I have been pretty rude about the politics of transport in Verona in my previous post, especially when compared to Padua which has taken a completely different path.
However in typical contrary style the negative conditions for cycling have resulted in a strong cyclists’ movement with the Verona branch of Federation Italiana Amici della Bici (FIAB) having its largest branch in the city, over 2000 members.
It also has a really strong sports cycling tradition too having hosted the world cycling championship twice in modern times. (2004, 1999)
I was there to work at the EICA trade fair and to have meetings with some of the national leadership of FIAB but the local members were such excellent hosts I have to give them a write up, especially as they gave me a great insight into their city, warts and all.
First up was Giorgio, president of the branch who turned up at my hotel first thing on Saturday to provide me with a bike for the weekend and set me off to the show. As I have written many times, it’s not about the bike and the fact that he gave me his careworn town bike with its rattles and pannier meant that I wasn’t too worried about where it got locked up or how I rode it.
In the afternoon I was invited down to the city centre to meet the local branch who were launching the first weekend of European Mobility Week by holding a series of guided rides. No prospect of a Car Free Day here so this was an exercise in grabbing the city’s attention. I could soon see why this group was well established in the city. The agenda for the day was to invite different professional groups to come for a guided ride at a set time in the day, either professions that were supportive of the group or some groups of friends. Simple, but so effective because it encourages existing networks to encourage their friends and contacts to come along.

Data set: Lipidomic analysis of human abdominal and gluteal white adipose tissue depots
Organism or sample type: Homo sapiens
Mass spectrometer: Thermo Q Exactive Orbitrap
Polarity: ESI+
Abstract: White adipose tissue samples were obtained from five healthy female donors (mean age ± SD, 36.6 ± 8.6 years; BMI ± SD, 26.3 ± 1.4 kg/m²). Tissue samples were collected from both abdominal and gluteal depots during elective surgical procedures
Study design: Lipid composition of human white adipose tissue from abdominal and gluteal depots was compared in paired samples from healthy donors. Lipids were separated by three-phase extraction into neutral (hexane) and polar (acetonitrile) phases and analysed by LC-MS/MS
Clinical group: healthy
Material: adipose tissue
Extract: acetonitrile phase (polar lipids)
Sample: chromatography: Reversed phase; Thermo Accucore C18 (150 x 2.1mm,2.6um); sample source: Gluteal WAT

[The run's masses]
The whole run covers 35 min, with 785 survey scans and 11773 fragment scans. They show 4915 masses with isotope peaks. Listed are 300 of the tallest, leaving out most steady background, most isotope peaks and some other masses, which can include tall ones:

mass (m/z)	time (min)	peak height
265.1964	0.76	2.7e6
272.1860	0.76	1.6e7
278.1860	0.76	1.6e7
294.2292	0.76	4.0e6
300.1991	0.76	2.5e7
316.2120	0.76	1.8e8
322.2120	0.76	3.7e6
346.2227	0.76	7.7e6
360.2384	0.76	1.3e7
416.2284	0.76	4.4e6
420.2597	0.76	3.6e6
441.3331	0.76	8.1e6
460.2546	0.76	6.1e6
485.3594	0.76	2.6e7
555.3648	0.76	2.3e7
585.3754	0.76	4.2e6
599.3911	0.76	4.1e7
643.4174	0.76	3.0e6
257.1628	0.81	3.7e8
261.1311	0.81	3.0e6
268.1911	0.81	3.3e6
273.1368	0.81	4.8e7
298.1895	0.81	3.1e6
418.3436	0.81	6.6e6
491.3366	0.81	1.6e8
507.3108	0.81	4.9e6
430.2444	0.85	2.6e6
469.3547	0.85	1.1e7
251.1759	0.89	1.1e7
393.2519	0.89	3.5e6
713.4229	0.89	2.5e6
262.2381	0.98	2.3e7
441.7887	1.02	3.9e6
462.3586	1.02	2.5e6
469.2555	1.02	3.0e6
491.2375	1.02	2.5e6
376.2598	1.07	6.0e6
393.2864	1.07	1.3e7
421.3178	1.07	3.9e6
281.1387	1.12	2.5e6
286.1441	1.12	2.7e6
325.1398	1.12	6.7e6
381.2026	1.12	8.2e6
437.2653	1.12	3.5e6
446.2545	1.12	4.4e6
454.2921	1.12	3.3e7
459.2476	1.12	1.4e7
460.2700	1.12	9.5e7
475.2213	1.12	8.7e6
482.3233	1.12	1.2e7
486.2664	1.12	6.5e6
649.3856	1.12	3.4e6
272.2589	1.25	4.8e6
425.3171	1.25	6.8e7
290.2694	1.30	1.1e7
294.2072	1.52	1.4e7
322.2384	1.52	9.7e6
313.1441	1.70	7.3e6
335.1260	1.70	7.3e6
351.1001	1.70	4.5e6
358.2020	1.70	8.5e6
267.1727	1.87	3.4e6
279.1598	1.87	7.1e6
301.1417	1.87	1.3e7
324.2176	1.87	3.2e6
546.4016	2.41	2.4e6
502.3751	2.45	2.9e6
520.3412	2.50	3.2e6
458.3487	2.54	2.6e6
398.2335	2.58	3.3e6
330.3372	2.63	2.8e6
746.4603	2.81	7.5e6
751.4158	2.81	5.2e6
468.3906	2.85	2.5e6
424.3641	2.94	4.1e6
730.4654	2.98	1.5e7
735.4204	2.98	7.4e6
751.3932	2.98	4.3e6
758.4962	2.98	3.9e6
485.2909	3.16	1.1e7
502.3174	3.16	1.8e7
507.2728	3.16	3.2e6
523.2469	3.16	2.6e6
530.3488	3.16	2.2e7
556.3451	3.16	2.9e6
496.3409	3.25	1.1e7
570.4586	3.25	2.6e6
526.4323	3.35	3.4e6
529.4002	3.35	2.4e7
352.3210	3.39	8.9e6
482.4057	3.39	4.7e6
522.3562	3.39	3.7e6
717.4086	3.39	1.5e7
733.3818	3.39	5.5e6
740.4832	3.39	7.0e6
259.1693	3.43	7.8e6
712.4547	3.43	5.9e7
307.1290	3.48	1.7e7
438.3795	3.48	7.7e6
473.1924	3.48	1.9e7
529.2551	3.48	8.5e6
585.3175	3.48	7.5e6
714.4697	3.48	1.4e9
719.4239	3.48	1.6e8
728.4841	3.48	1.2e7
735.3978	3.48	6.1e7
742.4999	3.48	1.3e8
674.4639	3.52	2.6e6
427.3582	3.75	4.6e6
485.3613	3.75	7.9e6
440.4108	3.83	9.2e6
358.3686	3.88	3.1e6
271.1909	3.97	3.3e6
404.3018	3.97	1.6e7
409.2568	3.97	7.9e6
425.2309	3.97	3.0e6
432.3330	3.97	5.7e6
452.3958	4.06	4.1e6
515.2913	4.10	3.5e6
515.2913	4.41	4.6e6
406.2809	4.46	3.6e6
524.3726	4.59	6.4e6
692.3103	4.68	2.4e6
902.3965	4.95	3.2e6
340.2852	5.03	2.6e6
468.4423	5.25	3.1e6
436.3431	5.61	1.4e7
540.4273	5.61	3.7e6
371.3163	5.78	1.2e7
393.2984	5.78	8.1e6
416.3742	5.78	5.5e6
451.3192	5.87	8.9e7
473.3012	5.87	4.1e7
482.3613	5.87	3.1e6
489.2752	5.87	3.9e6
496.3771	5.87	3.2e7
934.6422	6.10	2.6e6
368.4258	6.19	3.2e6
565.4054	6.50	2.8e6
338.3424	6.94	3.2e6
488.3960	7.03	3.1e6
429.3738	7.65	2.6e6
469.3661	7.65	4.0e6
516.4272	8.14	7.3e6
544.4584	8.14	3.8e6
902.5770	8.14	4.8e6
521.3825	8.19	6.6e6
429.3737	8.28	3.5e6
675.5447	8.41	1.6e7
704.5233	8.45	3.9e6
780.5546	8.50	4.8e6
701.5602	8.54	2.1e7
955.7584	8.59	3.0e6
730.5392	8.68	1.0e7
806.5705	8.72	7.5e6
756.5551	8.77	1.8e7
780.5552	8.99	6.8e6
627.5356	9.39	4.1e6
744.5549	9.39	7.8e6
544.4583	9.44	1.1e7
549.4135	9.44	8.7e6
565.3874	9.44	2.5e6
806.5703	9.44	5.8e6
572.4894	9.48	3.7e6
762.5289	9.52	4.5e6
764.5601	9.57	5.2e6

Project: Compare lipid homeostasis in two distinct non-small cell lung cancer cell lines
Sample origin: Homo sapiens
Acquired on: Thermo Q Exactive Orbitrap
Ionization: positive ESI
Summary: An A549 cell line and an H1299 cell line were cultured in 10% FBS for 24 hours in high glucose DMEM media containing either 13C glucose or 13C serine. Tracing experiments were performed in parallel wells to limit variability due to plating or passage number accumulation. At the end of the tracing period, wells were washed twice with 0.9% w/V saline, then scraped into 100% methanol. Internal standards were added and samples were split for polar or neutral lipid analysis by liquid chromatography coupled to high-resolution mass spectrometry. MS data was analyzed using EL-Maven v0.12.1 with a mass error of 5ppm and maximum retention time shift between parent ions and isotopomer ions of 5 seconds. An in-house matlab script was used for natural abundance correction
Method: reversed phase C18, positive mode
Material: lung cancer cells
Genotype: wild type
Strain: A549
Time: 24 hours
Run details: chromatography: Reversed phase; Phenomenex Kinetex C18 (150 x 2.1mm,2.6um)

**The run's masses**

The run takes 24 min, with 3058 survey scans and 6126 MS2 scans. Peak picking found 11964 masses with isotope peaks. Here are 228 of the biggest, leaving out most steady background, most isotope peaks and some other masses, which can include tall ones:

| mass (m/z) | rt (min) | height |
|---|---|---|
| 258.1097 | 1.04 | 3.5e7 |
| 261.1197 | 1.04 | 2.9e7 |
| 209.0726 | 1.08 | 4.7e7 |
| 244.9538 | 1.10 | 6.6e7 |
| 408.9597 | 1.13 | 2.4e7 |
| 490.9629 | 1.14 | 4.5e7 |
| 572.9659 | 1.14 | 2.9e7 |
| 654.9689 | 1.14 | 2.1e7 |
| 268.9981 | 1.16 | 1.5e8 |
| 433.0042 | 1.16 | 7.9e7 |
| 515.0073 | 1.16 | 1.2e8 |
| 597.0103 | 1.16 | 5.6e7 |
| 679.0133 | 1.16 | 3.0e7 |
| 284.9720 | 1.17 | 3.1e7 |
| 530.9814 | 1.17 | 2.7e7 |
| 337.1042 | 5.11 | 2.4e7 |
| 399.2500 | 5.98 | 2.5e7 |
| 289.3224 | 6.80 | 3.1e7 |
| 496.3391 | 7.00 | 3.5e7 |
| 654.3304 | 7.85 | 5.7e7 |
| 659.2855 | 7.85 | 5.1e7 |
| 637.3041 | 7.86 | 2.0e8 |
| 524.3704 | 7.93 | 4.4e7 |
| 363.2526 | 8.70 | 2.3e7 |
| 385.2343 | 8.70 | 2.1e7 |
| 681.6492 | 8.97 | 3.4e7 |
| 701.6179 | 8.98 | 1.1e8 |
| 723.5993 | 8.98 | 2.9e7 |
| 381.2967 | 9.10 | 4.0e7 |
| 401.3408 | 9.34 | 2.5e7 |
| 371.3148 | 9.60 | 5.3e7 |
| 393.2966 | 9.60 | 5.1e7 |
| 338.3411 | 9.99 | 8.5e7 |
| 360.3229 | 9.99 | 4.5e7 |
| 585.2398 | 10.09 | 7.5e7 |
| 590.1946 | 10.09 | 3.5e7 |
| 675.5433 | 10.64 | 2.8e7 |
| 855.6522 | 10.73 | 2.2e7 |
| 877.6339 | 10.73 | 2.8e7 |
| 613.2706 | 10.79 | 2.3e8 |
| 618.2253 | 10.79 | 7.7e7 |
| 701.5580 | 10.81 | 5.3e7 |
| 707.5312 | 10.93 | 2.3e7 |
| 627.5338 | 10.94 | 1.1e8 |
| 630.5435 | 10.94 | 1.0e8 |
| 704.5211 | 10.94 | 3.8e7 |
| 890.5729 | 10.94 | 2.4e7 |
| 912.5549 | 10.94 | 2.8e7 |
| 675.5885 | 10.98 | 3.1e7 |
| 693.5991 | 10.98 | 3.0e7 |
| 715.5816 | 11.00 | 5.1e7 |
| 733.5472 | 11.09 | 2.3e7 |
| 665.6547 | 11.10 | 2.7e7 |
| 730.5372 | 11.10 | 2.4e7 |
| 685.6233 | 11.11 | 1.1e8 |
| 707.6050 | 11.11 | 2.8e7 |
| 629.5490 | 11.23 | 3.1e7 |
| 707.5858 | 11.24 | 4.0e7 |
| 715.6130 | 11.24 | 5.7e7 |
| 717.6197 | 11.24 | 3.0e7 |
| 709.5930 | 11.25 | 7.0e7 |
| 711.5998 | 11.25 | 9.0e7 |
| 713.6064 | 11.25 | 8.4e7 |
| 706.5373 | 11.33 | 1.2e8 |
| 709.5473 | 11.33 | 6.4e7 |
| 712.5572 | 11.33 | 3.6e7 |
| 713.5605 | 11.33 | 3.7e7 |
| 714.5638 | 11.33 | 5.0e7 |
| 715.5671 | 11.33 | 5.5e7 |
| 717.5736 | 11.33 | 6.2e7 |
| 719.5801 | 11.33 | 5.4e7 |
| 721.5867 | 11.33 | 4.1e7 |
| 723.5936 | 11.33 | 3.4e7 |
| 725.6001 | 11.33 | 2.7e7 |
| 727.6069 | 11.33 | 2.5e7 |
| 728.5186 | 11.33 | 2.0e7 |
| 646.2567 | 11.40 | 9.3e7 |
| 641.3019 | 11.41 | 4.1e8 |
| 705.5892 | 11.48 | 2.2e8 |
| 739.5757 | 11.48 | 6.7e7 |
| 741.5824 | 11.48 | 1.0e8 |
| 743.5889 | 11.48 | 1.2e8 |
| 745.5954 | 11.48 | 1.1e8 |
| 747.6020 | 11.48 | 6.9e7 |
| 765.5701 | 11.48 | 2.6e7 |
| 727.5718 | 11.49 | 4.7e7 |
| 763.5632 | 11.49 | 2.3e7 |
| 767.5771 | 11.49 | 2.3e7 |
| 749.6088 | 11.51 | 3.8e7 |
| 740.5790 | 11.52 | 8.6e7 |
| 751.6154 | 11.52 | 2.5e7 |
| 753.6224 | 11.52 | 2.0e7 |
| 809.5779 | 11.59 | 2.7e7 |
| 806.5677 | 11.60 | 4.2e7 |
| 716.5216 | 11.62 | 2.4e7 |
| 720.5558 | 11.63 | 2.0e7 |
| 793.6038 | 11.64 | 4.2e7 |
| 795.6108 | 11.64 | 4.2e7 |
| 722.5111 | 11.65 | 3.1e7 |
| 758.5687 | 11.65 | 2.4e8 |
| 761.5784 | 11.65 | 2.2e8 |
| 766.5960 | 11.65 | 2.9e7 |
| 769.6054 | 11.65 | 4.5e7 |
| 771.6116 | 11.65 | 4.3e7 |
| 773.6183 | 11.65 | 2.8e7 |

I went out with the teachers and thirty minutes later our tour was followed by the bio-architects, which apparently translates organic architects, a new trend in the profession. (Means nothing to me either!)
The ride itself was a tourist tour but it was also to boldly go through the streets in bunch and be proud to be cyclists whether it was on the one or two pedestrianized streets or out into the busier roads. That was made clear by the bibs with slogans we were asked to wear, and because Paulo our guide had a PA rigged up to his bike. I assumed this was because he was going to give us a tour. Oh no, he was using the PA to shout to the crowds, not just us. My Italian is non-existent but it doesn’t take much to hear the word “bici” repeated with great enthusiasm and to get warm smiles from the pedestrians to see that the man is a natural entertainer.
A nice ride, repeating some of the areas I had walked the previous day, but great fun from the saddle and with company. Oh and here’s a thing (not one for my wife). I had to ask why the group of teachers were all women? I was astonished to be told that all teachers in Italy are women. I checked that this didn’t just mean primary schools like many countries but I assured that almost all teachers in Italy are female without really being able to understand why.
The professional groups idea was certainly a success, a group of up to 20 every half an hour meant that there was a steady flow of people through the day learning about cycling in Verona.